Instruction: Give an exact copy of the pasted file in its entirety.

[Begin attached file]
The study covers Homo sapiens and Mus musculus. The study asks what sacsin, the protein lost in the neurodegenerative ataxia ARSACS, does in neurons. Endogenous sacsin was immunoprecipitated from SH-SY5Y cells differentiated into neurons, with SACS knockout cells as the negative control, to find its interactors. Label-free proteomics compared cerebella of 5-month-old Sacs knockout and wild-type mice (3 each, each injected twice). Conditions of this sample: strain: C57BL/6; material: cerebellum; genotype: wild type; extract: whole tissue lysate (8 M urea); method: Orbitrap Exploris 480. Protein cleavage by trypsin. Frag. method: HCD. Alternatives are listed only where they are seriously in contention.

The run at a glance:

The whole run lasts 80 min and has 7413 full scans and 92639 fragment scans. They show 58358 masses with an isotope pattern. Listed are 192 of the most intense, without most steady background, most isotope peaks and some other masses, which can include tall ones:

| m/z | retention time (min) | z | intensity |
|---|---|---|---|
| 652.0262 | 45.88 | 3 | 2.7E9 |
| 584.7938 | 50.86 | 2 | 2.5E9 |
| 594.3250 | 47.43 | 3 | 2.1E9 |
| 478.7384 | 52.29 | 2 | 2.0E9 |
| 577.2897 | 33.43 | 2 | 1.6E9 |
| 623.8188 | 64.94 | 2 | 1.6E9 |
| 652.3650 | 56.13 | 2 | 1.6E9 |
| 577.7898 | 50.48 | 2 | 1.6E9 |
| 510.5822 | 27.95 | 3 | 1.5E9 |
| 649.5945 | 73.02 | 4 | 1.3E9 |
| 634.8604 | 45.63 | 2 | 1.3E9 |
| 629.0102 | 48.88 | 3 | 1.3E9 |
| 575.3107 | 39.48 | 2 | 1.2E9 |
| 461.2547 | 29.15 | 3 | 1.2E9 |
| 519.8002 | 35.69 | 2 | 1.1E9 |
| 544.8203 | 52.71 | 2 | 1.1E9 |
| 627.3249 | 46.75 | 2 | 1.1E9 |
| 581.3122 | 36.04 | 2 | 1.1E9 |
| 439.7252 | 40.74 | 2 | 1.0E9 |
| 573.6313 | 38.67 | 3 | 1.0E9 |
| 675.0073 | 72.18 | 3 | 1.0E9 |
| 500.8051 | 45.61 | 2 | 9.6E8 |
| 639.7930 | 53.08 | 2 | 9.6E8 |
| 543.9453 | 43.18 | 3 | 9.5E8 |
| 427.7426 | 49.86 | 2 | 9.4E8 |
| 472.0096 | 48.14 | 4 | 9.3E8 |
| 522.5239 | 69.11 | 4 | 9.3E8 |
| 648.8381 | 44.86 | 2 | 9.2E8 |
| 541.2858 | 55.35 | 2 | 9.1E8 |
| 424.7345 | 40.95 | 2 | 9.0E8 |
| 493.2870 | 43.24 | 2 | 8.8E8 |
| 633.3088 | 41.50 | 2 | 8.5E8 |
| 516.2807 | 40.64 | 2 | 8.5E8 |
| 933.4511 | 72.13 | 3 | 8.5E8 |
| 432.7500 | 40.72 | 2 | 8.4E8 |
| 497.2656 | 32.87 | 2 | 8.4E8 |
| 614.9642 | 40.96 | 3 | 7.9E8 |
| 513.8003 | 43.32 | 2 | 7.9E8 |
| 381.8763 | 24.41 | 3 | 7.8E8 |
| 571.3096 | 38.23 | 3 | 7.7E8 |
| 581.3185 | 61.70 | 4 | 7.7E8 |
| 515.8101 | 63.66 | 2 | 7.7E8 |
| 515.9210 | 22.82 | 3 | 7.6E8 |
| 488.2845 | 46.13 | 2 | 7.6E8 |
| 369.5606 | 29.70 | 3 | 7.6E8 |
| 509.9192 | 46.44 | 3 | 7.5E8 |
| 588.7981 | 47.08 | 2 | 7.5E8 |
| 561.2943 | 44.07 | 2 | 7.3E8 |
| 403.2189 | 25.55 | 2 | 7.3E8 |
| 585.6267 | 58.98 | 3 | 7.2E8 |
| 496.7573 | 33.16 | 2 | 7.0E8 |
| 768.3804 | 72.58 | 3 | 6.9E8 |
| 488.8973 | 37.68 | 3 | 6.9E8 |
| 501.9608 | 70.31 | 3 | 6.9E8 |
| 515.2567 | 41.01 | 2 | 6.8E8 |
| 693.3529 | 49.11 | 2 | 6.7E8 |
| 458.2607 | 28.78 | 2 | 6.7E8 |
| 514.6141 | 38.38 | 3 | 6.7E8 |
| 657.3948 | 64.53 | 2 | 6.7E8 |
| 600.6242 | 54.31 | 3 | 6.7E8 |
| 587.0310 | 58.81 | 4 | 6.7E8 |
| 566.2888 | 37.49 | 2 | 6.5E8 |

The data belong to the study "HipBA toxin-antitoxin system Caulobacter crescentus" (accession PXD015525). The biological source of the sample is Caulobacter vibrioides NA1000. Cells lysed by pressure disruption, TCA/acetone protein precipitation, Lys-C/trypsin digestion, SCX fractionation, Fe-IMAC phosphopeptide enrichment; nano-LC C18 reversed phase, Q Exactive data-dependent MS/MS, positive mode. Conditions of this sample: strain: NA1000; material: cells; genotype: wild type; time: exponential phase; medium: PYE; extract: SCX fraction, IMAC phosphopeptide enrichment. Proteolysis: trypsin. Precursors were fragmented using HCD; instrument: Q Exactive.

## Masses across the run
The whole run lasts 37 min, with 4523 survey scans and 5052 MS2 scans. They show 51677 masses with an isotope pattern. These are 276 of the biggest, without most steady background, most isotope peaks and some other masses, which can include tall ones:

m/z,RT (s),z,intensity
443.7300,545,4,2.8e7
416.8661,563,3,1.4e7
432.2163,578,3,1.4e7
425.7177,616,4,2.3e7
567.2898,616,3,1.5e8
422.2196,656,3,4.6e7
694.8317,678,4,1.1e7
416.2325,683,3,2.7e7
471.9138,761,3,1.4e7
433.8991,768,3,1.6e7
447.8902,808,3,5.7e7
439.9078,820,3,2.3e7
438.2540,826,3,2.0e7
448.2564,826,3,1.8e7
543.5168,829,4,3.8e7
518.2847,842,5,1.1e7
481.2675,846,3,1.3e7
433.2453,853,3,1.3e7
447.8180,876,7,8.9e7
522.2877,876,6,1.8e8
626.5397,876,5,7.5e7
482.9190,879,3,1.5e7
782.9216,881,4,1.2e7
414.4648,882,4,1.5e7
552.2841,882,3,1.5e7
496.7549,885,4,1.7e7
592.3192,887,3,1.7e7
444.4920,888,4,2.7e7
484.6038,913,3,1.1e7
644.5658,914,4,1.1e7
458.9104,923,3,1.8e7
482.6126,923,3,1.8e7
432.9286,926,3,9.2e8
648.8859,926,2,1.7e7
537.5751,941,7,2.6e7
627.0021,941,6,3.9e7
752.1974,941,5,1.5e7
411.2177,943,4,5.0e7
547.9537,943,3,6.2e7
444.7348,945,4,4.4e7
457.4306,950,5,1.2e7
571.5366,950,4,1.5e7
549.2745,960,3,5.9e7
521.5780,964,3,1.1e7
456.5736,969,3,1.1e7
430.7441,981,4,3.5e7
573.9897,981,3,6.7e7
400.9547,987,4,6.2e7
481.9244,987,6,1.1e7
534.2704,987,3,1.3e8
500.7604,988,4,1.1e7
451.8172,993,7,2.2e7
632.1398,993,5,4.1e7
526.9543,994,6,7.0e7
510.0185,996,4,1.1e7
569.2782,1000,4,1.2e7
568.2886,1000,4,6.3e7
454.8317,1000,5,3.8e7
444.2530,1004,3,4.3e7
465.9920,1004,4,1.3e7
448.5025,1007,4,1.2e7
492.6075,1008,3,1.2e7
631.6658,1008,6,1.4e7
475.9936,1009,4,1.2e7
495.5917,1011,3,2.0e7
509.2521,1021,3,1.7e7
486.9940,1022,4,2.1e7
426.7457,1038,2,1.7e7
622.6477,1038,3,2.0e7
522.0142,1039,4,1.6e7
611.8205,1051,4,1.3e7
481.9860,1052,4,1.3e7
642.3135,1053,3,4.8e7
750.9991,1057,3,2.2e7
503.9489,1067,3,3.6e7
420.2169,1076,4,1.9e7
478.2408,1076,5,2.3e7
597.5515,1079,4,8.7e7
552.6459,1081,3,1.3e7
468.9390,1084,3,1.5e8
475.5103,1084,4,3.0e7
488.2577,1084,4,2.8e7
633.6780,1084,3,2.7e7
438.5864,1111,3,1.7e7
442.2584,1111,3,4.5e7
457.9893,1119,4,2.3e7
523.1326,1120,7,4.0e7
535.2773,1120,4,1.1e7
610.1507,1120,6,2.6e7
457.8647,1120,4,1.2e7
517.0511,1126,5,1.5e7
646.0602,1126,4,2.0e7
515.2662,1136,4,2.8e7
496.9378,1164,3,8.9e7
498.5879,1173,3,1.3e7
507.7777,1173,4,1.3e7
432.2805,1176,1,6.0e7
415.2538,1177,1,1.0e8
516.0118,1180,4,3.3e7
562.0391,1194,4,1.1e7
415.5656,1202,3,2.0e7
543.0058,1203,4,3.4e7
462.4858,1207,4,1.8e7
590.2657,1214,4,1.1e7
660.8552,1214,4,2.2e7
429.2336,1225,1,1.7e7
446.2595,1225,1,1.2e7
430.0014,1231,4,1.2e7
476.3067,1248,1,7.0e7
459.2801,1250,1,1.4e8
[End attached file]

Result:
The study covers Homo sapiens and Mus musculus. The study asks what sacsin, the protein lost in the neurodegenerative ataxia ARSACS, does in neurons. Endogenous sacsin was immunoprecipitated from SH-SY5Y cells differentiated into neurons, with SACS knockout cells as the negative control, to find its interactors. Label-free proteomics compared cerebella of 5-month-old Sacs knockout and wild-type mice (3 each, each injected twice). Conditions of this sample: strain: C57BL/6; material: cerebellum; genotype: wild type; extract: whole tissue lysate (8 M urea); method: Orbitrap Exploris 480. Protein cleavage by trypsin. Frag. method: HCD. Alternatives are listed only where they are seriously in contention.

The run at a glance:

The whole run lasts 80 min and has 7413 full scans and 92639 fragment scans. They show 58358 masses with an isotope pattern. Listed are 192 of the most intense, without most steady background, most isotope peaks and some other masses, which can include tall ones:

| m/z | retention time (min) | z | intensity |
|---|---|---|---|
| 652.0262 | 45.88 | 3 | 2.7E9 |
| 584.7938 | 50.86 | 2 | 2.5E9 |
| 594.3250 | 47.43 | 3 | 2.1E9 |
| 478.7384 | 52.29 | 2 | 2.0E9 |
| 577.2897 | 33.43 | 2 | 1.6E9 |
| 623.8188 | 64.94 | 2 | 1.6E9 |
| 652.3650 | 56.13 | 2 | 1.6E9 |
| 577.7898 | 50.48 | 2 | 1.6E9 |
| 510.5822 | 27.95 | 3 | 1.5E9 |
| 649.5945 | 73.02 | 4 | 1.3E9 |
| 634.8604 | 45.63 | 2 | 1.3E9 |
| 629.0102 | 48.88 | 3 | 1.3E9 |
| 575.3107 | 39.48 | 2 | 1.2E9 |
| 461.2547 | 29.15 | 3 | 1.2E9 |
| 519.8002 | 35.69 | 2 | 1.1E9 |
| 544.8203 | 52.71 | 2 | 1.1E9 |
| 627.3249 | 46.75 | 2 | 1.1E9 |
| 581.3122 | 36.04 | 2 | 1.1E9 |
| 439.7252 | 40.74 | 2 | 1.0E9 |
| 573.6313 | 38.67 | 3 | 1.0E9 |
| 675.0073 | 72.18 | 3 | 1.0E9 |
| 500.8051 | 45.61 | 2 | 9.6E8 |
| 639.7930 | 53.08 | 2 | 9.6E8 |
| 543.9453 | 43.18 | 3 | 9.5E8 |
| 427.7426 | 49.86 | 2 | 9.4E8 |
| 472.0096 | 48.14 | 4 | 9.3E8 |
| 522.5239 | 69.11 | 4 | 9.3E8 |
| 648.8381 | 44.86 | 2 | 9.2E8 |
| 541.2858 | 55.35 | 2 | 9.1E8 |
| 424.7345 | 40.95 | 2 | 9.0E8 |
| 493.2870 | 43.24 | 2 | 8.8E8 |
| 633.3088 | 41.50 | 2 | 8.5E8 |
| 516.2807 | 40.64 | 2 | 8.5E8 |
| 933.4511 | 72.13 | 3 | 8.5E8 |
| 432.7500 | 40.72 | 2 | 8.4E8 |
| 497.2656 | 32.87 | 2 | 8.4E8 |
| 614.9642 | 40.96 | 3 | 7.9E8 |
| 513.8003 | 43.32 | 2 | 7.9E8 |
| 381.8763 | 24.41 | 3 | 7.8E8 |
| 571.3096 | 38.23 | 3 | 7.7E8 |
| 581.3185 | 61.70 | 4 | 7.7E8 |
| 515.8101 | 63.66 | 2 | 7.7E8 |
| 515.9210 | 22.82 | 3 | 7.6E8 |
| 488.2845 | 46.13 | 2 | 7.6E8 |
| 369.5606 | 29.70 | 3 | 7.6E8 |
| 509.9192 | 46.44 | 3 | 7.5E8 |
| 588.7981 | 47.08 | 2 | 7.5E8 |
| 561.2943 | 44.07 | 2 | 7.3E8 |
| 403.2189 | 25.55 | 2 | 7.3E8 |
| 585.6267 | 58.98 | 3 | 7.2E8 |
| 496.7573 | 33.16 | 2 | 7.0E8 |
| 768.3804 | 72.58 | 3 | 6.9E8 |
| 488.8973 | 37.68 | 3 | 6.9E8 |
| 501.9608 | 70.31 | 3 | 6.9E8 |
| 515.2567 | 41.01 | 2 | 6.8E8 |
| 693.3529 | 49.11 | 2 | 6.7E8 |
| 458.2607 | 28.78 | 2 | 6.7E8 |
| 514.6141 | 38.38 | 3 | 6.7E8 |
| 657.3948 | 64.53 | 2 | 6.7E8 |
| 600.6242 | 54.31 | 3 | 6.7E8 |
| 587.0310 | 58.81 | 4 | 6.7E8 |
| 566.2888 | 37.49 | 2 | 6.5E8 |

The data belong to the study "HipBA toxin-antitoxin system Caulobacter crescentus" (accession PXD015525). The biological source of the sample is Caulobacter vibrioides NA1000. Cells lysed by pressure disruption, TCA/acetone protein precipitation, Lys-C/trypsin digestion, SCX fractionation, Fe-IMAC phosphopeptide enrichment; nano-LC C18 reversed phase, Q Exactive data-dependent MS/MS, positive mode. Conditions of this sample: strain: NA1000; material: cells; genotype: wild type; time: exponential phase; medium: PYE; extract: SCX fraction, IMAC phosphopeptide enrichment. Proteolysis: trypsin. Precursors were fragmented using HCD; instrument: Q Exactive.

## Masses across the run
The whole run lasts 37 min, with 4523 survey scans and 5052 MS2 scans. They show 51677 masses with an isotope pattern. These are 276 of the biggest, without most steady background, most isotope peaks and some other masses, which can include tall ones:

m/z,RT (s),z,intensity
443.7300,545,4,2.8e7
416.8661,563,3,1.4e7
432.2163,578,3,1.4e7
425.7177,616,4,2.3e7
567.2898,616,3,1.5e8
422.2196,656,3,4.6e7
694.8317,678,4,1.1e7
416.2325,683,3,2.7e7
471.9138,761,3,1.4e7
433.8991,768,3,1.6e7
447.8902,808,3,5.7e7
439.9078,820,3,2.3e7
438.2540,826,3,2.0e7
448.2564,826,3,1.8e7
543.5168,829,4,3.8e7
518.2847,842,5,1.1e7
481.2675,846,3,1.3e7
433.2453,853,3,1.3e7
447.8180,876,7,8.9e7
522.2877,876,6,1.8e8
626.5397,876,5,7.5e7
482.9190,879,3,1.5e7
782.9216,881,4,1.2e7
414.4648,882,4,1.5e7
552.2841,882,3,1.5e7
496.7549,885,4,1.7e7
592.3192,887,3,1.7e7
444.4920,888,4,2.7e7
484.6038,913,3,1.1e7
644.5658,914,4,1.1e7
458.9104,923,3,1.8e7
482.6126,923,3,1.8e7
432.9286,926,3,9.2e8
648.8859,926,2,1.7e7
537.5751,941,7,2.6e7
627.0021,941,6,3.9e7
752.1974,941,5,1.5e7
411.2177,943,4,5.0e7
547.9537,943,3,6.2e7
444.7348,945,4,4.4e7
457.4306,950,5,1.2e7
571.5366,950,4,1.5e7
549.2745,960,3,5.9e7
521.5780,964,3,1.1e7
456.5736,969,3,1.1e7
430.7441,981,4,3.5e7
573.9897,981,3,6.7e7
400.9547,987,4,6.2e7
481.9244,987,6,1.1e7
534.2704,987,3,1.3e8
500.7604,988,4,1.1e7
451.8172,993,7,2.2e7
632.1398,993,5,4.1e7
526.9543,994,6,7.0e7
510.0185,996,4,1.1e7
569.2782,1000,4,1.2e7
568.2886,1000,4,6.3e7
454.8317,1000,5,3.8e7
444.2530,1004,3,4.3e7
465.9920,1004,4,1.3e7
448.5025,1007,4,1.2e7
492.6075,1008,3,1.2e7
631.6658,1008,6,1.4e7
475.9936,1009,4,1.2e7
495.5917,1011,3,2.0e7
509.2521,1021,3,1.7e7
486.9940,1022,4,2.1e7
426.7457,1038,2,1.7e7
622.6477,1038,3,2.0e7
522.0142,1039,4,1.6e7
611.8205,1051,4,1.3e7
481.9860,1052,4,1.3e7
642.3135,1053,3,4.8e7
750.9991,1057,3,2.2e7
503.9489,1067,3,3.6e7
420.2169,1076,4,1.9e7
478.2408,1076,5,2.3e7
597.5515,1079,4,8.7e7
552.6459,1081,3,1.3e7
468.9390,1084,3,1.5e8
475.5103,1084,4,3.0e7
488.2577,1084,4,2.8e7
633.6780,1084,3,2.7e7
438.5864,1111,3,1.7e7
442.2584,1111,3,4.5e7
457.9893,1119,4,2.3e7
523.1326,1120,7,4.0e7
535.2773,1120,4,1.1e7
610.1507,1120,6,2.6e7
457.8647,1120,4,1.2e7
517.0511,1126,5,1.5e7
646.0602,1126,4,2.0e7
515.2662,1136,4,2.8e7
496.9378,1164,3,8.9e7
498.5879,1173,3,1.3e7
507.7777,1173,4,1.3e7
432.2805,1176,1,6.0e7
415.2538,1177,1,1.0e8
516.0118,1180,4,3.3e7
562.0391,1194,4,1.1e7
415.5656,1202,3,2.0e7
543.0058,1203,4,3.4e7
462.4858,1207,4,1.8e7
590.2657,1214,4,1.1e7
660.8552,1214,4,2.2e7
429.2336,1225,1,1.7e7
446.2595,1225,1,1.2e7
430.0014,1231,4,1.2e7
476.3067,1248,1,7.0e7
459.2801,1250,1,1.4e8